Right. And if we insist you change it, don’t use the one before the last. You need a spanking brand new one which can’t be your birthday. Oh, and don’t use a repeated number. Today, a hyphen is a no-no, but for that one, you need a capital letter. But NOT as the first letter of the sequence. Also, the numbers can’t be your birthday.
Do make sure you can easily remember it. Otherwise, all those sticky notes with your passwords scrawled on them is insecure.
Also, I wanted to install Chrome because it has everything in it — contacts and saved emails and all that. Not to mention my calendar and bookmarks. Apple does not approve of Chrome, but it actually isn’t because Chrome is a battery hog (it is and we all know it), but because Apple and Google had a decade long court battle over something nerdy and no one actually remembers what it was, but they spent a gazillion dollars fighting over it and to punish users since they can’t do squat to Google, they make it hard for us to use it.
In the newest version of the Macbook Air (and probably all the other Macbooks), anything that doesn’t come from their App store or have their Official Seal of Approval gets rejected out of hand. No matter HOW many times you say “No, really, I want this application,” each time you try to open it, there’s an exhausting list of requirements just to write yourself a note.
The worst installation was Apache OpenOffice (it’s Microsoft Office via open source software). It does everything MS Office does — better — and it has everything you could possibly want. But it’s not on Apple’s approved list and it doesn’t even have a manufacturer’s name on it because — IT’S OPEN SOURCE SOFTWARE.
Apple isn’t really “into” open source. They like getting paid and are paranoid about anything you got free from the Internet.
Normally, I can set this stuff up using whatever widget manages preferences. I’ve done this on at least half a dozen different systems. It’s one of the few things that’s usually the same from computer to computer. The icon might change, but basically, the contents are similar enough to figure it out.
I couldn’t get it to open. At all.
They didn’t call me at four and by 4:30, I figured out that they weren’t going to call, so I rebooked for 7:30 and they didn’t call then, either. So finally, I called them. Of course, she had no record of any of my earlier correspondence which was part of setting up the interviews that never happened.
It doesn’t matter who you talk to or whether or not they record it: they never have ANY notes or for that matter, any record that you exist.
I got a lovely woman who after trying 25 different versions of “start-up,” decided I needed a new operating system. Three hours later, I had a newer new operating system, but sadly, no preference file. At which point she moved me to level 2 help.
The guy came on, he said “Hi.”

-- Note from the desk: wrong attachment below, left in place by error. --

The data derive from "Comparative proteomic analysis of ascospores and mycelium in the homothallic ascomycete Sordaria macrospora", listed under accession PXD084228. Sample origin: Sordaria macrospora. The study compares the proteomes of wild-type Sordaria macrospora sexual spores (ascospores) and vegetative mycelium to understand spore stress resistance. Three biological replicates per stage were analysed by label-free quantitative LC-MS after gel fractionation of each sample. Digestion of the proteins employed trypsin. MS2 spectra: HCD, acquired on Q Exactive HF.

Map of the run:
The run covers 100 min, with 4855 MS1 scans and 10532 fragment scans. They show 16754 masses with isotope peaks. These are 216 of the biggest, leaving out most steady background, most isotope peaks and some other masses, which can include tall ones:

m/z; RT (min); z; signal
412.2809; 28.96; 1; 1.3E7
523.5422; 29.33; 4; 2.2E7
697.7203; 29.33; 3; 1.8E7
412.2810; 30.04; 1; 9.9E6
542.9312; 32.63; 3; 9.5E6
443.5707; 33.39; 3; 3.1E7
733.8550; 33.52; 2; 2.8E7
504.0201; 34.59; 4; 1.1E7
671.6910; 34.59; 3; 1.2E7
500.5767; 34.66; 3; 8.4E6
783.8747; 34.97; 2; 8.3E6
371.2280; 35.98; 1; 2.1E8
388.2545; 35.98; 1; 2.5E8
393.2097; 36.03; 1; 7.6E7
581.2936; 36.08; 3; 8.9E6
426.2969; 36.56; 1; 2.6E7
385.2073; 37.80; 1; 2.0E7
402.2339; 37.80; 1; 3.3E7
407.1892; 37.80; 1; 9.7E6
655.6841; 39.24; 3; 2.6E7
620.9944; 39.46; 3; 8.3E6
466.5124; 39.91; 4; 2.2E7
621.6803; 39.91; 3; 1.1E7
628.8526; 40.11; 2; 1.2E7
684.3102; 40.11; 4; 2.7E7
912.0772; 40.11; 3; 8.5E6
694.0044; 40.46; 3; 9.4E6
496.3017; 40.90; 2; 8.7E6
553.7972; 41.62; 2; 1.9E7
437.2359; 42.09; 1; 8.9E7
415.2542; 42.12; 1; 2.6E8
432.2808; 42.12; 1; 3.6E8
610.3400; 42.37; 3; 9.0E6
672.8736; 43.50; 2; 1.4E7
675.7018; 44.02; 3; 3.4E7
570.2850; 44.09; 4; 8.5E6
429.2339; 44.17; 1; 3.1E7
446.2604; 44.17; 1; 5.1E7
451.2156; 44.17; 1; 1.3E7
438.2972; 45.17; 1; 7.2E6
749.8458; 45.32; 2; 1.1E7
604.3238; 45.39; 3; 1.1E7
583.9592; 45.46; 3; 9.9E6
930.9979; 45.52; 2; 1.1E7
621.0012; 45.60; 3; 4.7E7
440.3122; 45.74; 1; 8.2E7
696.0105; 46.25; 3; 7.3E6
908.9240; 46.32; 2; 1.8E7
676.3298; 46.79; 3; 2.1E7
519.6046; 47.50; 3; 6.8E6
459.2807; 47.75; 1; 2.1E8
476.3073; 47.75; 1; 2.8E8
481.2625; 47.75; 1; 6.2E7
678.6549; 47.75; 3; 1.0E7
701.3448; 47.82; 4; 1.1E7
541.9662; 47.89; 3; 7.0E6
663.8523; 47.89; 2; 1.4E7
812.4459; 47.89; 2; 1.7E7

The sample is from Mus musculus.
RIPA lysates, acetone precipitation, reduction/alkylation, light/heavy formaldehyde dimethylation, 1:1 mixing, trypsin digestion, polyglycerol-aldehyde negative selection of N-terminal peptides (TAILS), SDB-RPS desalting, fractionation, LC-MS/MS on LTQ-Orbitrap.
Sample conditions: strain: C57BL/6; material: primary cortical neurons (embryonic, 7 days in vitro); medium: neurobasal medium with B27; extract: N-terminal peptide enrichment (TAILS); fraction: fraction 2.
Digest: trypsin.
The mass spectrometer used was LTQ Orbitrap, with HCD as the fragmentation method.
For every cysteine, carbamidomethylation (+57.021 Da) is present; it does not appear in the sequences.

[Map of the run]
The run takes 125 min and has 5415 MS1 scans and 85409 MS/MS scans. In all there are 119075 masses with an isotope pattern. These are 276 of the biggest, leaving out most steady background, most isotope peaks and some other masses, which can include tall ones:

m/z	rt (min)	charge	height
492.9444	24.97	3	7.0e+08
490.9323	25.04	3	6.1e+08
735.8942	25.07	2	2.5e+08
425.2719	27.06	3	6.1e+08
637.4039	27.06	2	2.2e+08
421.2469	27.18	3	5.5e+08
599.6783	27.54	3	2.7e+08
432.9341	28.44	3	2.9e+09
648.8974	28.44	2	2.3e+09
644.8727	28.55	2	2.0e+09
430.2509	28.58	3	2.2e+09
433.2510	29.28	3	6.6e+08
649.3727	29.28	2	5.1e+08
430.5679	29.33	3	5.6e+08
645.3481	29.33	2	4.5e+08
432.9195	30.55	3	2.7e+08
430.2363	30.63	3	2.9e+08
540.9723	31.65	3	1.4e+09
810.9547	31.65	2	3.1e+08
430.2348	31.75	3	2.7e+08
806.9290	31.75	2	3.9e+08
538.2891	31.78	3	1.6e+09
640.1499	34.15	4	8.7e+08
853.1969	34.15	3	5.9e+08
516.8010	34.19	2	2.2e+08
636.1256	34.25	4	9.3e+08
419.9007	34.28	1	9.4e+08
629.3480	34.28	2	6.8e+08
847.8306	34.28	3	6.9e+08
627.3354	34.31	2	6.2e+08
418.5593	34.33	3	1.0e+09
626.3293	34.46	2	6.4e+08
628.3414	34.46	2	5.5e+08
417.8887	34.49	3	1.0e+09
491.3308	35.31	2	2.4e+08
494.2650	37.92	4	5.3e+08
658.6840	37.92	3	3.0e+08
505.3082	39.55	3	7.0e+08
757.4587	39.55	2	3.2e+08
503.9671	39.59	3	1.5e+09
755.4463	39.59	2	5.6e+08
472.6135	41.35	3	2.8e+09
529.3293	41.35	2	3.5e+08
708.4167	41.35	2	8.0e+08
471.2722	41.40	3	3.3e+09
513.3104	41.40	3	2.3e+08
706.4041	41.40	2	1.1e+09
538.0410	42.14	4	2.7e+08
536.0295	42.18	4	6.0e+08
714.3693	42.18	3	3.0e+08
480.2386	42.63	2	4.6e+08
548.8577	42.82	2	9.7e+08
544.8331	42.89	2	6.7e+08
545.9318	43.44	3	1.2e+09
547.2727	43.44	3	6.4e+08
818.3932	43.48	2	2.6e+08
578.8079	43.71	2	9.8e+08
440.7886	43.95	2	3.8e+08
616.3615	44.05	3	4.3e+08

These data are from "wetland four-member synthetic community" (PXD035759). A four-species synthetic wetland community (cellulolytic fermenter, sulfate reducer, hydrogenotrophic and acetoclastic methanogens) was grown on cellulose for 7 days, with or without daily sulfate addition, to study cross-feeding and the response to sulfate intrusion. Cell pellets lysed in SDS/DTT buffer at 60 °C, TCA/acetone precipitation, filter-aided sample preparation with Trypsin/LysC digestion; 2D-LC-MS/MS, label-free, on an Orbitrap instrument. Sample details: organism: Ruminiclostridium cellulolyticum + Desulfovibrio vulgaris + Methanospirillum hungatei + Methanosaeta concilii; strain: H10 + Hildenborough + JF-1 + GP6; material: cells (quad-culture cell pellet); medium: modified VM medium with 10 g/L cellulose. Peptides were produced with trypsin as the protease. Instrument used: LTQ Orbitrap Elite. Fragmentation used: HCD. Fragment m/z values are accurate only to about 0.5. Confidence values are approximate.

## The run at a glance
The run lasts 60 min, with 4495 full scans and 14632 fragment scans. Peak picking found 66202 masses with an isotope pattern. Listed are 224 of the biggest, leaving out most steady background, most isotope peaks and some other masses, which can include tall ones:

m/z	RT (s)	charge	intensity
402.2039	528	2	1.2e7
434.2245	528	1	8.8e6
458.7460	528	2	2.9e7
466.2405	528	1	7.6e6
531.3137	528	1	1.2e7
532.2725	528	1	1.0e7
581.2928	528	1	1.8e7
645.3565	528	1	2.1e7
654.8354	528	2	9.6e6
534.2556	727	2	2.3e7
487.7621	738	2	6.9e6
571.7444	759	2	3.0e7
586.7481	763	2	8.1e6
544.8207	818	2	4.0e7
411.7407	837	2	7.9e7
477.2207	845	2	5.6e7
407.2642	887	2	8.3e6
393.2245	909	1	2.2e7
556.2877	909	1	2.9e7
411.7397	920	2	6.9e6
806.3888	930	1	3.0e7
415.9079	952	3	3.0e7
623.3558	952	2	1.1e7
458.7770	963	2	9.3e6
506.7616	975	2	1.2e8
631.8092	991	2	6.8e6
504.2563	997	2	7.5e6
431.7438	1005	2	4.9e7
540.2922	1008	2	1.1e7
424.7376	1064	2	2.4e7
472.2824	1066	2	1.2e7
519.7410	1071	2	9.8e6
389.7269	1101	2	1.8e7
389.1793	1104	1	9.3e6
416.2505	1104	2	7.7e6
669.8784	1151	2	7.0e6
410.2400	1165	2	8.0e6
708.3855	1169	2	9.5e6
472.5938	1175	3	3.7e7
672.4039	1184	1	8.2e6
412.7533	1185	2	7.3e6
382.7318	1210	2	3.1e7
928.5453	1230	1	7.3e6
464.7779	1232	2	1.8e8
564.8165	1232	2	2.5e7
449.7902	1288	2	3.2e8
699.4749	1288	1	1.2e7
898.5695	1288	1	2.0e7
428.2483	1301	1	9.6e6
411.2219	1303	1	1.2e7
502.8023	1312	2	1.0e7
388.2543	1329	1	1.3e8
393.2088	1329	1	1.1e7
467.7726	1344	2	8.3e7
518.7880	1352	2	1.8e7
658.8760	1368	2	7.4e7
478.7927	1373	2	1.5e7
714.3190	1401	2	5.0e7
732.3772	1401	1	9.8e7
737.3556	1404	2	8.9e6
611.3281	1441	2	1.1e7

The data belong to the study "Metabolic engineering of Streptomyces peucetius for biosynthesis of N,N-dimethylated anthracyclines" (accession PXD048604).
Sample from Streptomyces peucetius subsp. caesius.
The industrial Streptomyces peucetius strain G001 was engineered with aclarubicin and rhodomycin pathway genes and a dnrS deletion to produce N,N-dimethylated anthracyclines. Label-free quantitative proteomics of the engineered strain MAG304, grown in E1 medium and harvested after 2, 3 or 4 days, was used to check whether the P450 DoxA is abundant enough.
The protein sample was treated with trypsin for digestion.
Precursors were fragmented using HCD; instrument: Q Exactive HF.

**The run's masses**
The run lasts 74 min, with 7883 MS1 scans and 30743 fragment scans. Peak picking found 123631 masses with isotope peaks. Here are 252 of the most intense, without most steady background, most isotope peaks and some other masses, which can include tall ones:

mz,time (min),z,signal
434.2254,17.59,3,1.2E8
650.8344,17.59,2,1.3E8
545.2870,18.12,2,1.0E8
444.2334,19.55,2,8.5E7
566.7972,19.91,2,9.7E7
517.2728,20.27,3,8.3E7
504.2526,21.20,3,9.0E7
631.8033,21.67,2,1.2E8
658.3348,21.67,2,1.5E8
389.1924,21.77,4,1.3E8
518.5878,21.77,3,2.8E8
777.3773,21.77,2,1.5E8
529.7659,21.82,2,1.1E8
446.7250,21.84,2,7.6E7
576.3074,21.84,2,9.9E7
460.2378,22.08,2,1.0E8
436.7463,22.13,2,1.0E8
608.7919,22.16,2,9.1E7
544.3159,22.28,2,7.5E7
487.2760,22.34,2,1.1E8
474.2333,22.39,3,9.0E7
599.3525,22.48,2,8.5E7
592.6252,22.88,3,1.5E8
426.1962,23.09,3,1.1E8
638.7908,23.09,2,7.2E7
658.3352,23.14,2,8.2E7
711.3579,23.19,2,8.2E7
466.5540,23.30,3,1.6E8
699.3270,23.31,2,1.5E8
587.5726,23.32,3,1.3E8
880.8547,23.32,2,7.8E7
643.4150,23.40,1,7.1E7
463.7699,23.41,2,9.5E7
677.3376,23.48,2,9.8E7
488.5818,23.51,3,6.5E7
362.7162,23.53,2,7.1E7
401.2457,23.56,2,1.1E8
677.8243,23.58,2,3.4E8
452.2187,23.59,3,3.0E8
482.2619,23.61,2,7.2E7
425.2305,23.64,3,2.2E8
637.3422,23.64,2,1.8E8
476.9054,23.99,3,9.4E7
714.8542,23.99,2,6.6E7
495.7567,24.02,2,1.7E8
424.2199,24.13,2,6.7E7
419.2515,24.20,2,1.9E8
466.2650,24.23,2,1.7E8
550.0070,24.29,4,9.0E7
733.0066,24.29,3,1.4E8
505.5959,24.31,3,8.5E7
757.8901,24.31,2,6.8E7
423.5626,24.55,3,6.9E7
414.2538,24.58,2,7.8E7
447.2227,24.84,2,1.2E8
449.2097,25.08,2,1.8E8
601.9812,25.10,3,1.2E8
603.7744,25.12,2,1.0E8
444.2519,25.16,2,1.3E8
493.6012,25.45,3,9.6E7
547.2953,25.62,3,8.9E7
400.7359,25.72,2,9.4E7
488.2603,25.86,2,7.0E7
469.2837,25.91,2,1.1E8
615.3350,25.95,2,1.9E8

I said “Hi.”
He asked me to see what happened if I double-clicked the “customize” icon. Lo and behold, a screen opened and each item on it had a click box. And empty click box. He said “Damn, never seen that screen before. Must be new. Hm. Try clicking all the boxes, then click DONE.”
I did it. And voilà. Everything appeared. It took about 30 seconds. Getting rid of my password took another minute. Settling OpenOffice so it would work took another two, maybe three minutes. He said: “I love OpenOffice. It’s great to have a product that lets you do what you want to do.” As opposed to Microsoft which is always sure they know what you want to do before you do it.
He apologized for the entirely unnecessary hours of reinstalling the operating system and I said “Shit happens.”
He said: “Well, you obviously know your way around a computer, so now that you’ve got preferences, I think you’re good to go,” and I was.
The motto of the story is that if you don’t have an answer, there’s no reason to exhaust two people proving that you don’t know the answer. Get someone who does have the answer. I waste almost an entire day and most of an evening on something I could have dealt with in a few minutes.
It wasn’t that it was hard to set up. It was that the person I talked to — and let’s not get into the people who never bothered to call me after sending me copious offers to “help get me set up” — didn’t understand the problem or where to look for the solution.
Meanwhile, I was sure it was something I was doing wrong because I can usually take pretty much any computer and make it work reasonably well in about 15 minutes. I just didn’t find the screen.
Of course, there were no instructions. I’m pretty sure Apple invented the directionless computer. It’s their way of telling you no help will be required. Thanks guys!
So, that was the Apple/Mac part of the story.
There was nothing wrong with the computer. There was nothing wrong with me. There was something wrong with Apple’s communications … and after a brief, yet somehow intense struggle, I got Chrome to run and all is well on the Apple. Or will be soon enough.
Sheesh. What a long, long, long day!
But today was a completely different, yet oddly similar day. In the middle of yesterday’s Apple experience, I got an update from Microsoft that failed. When I ran through the process, they told me I “had to detach my hybrid laptop from its connection to the monitor.”
So I called them which apparently everyone with a hybrid computer has been doing as this is not personal — it just FEELS personal — but is actually a problem relating to all hybrid dual hard drive laptops. They couldn’t fix it and the people to whom I was speaking weren’t willing to even give it a try. Danger lurks in the dark chambers where the wires and the boards all live … They said they would call me today around 12:30.
By 2:30, I had given up and I wasn’t calling them again. This was their problem, not mine. I went back to writing this post.
I went to take a few pictures of my new computer to add to this post. I processed a few of them and was about to install them in this file when — the phone rang.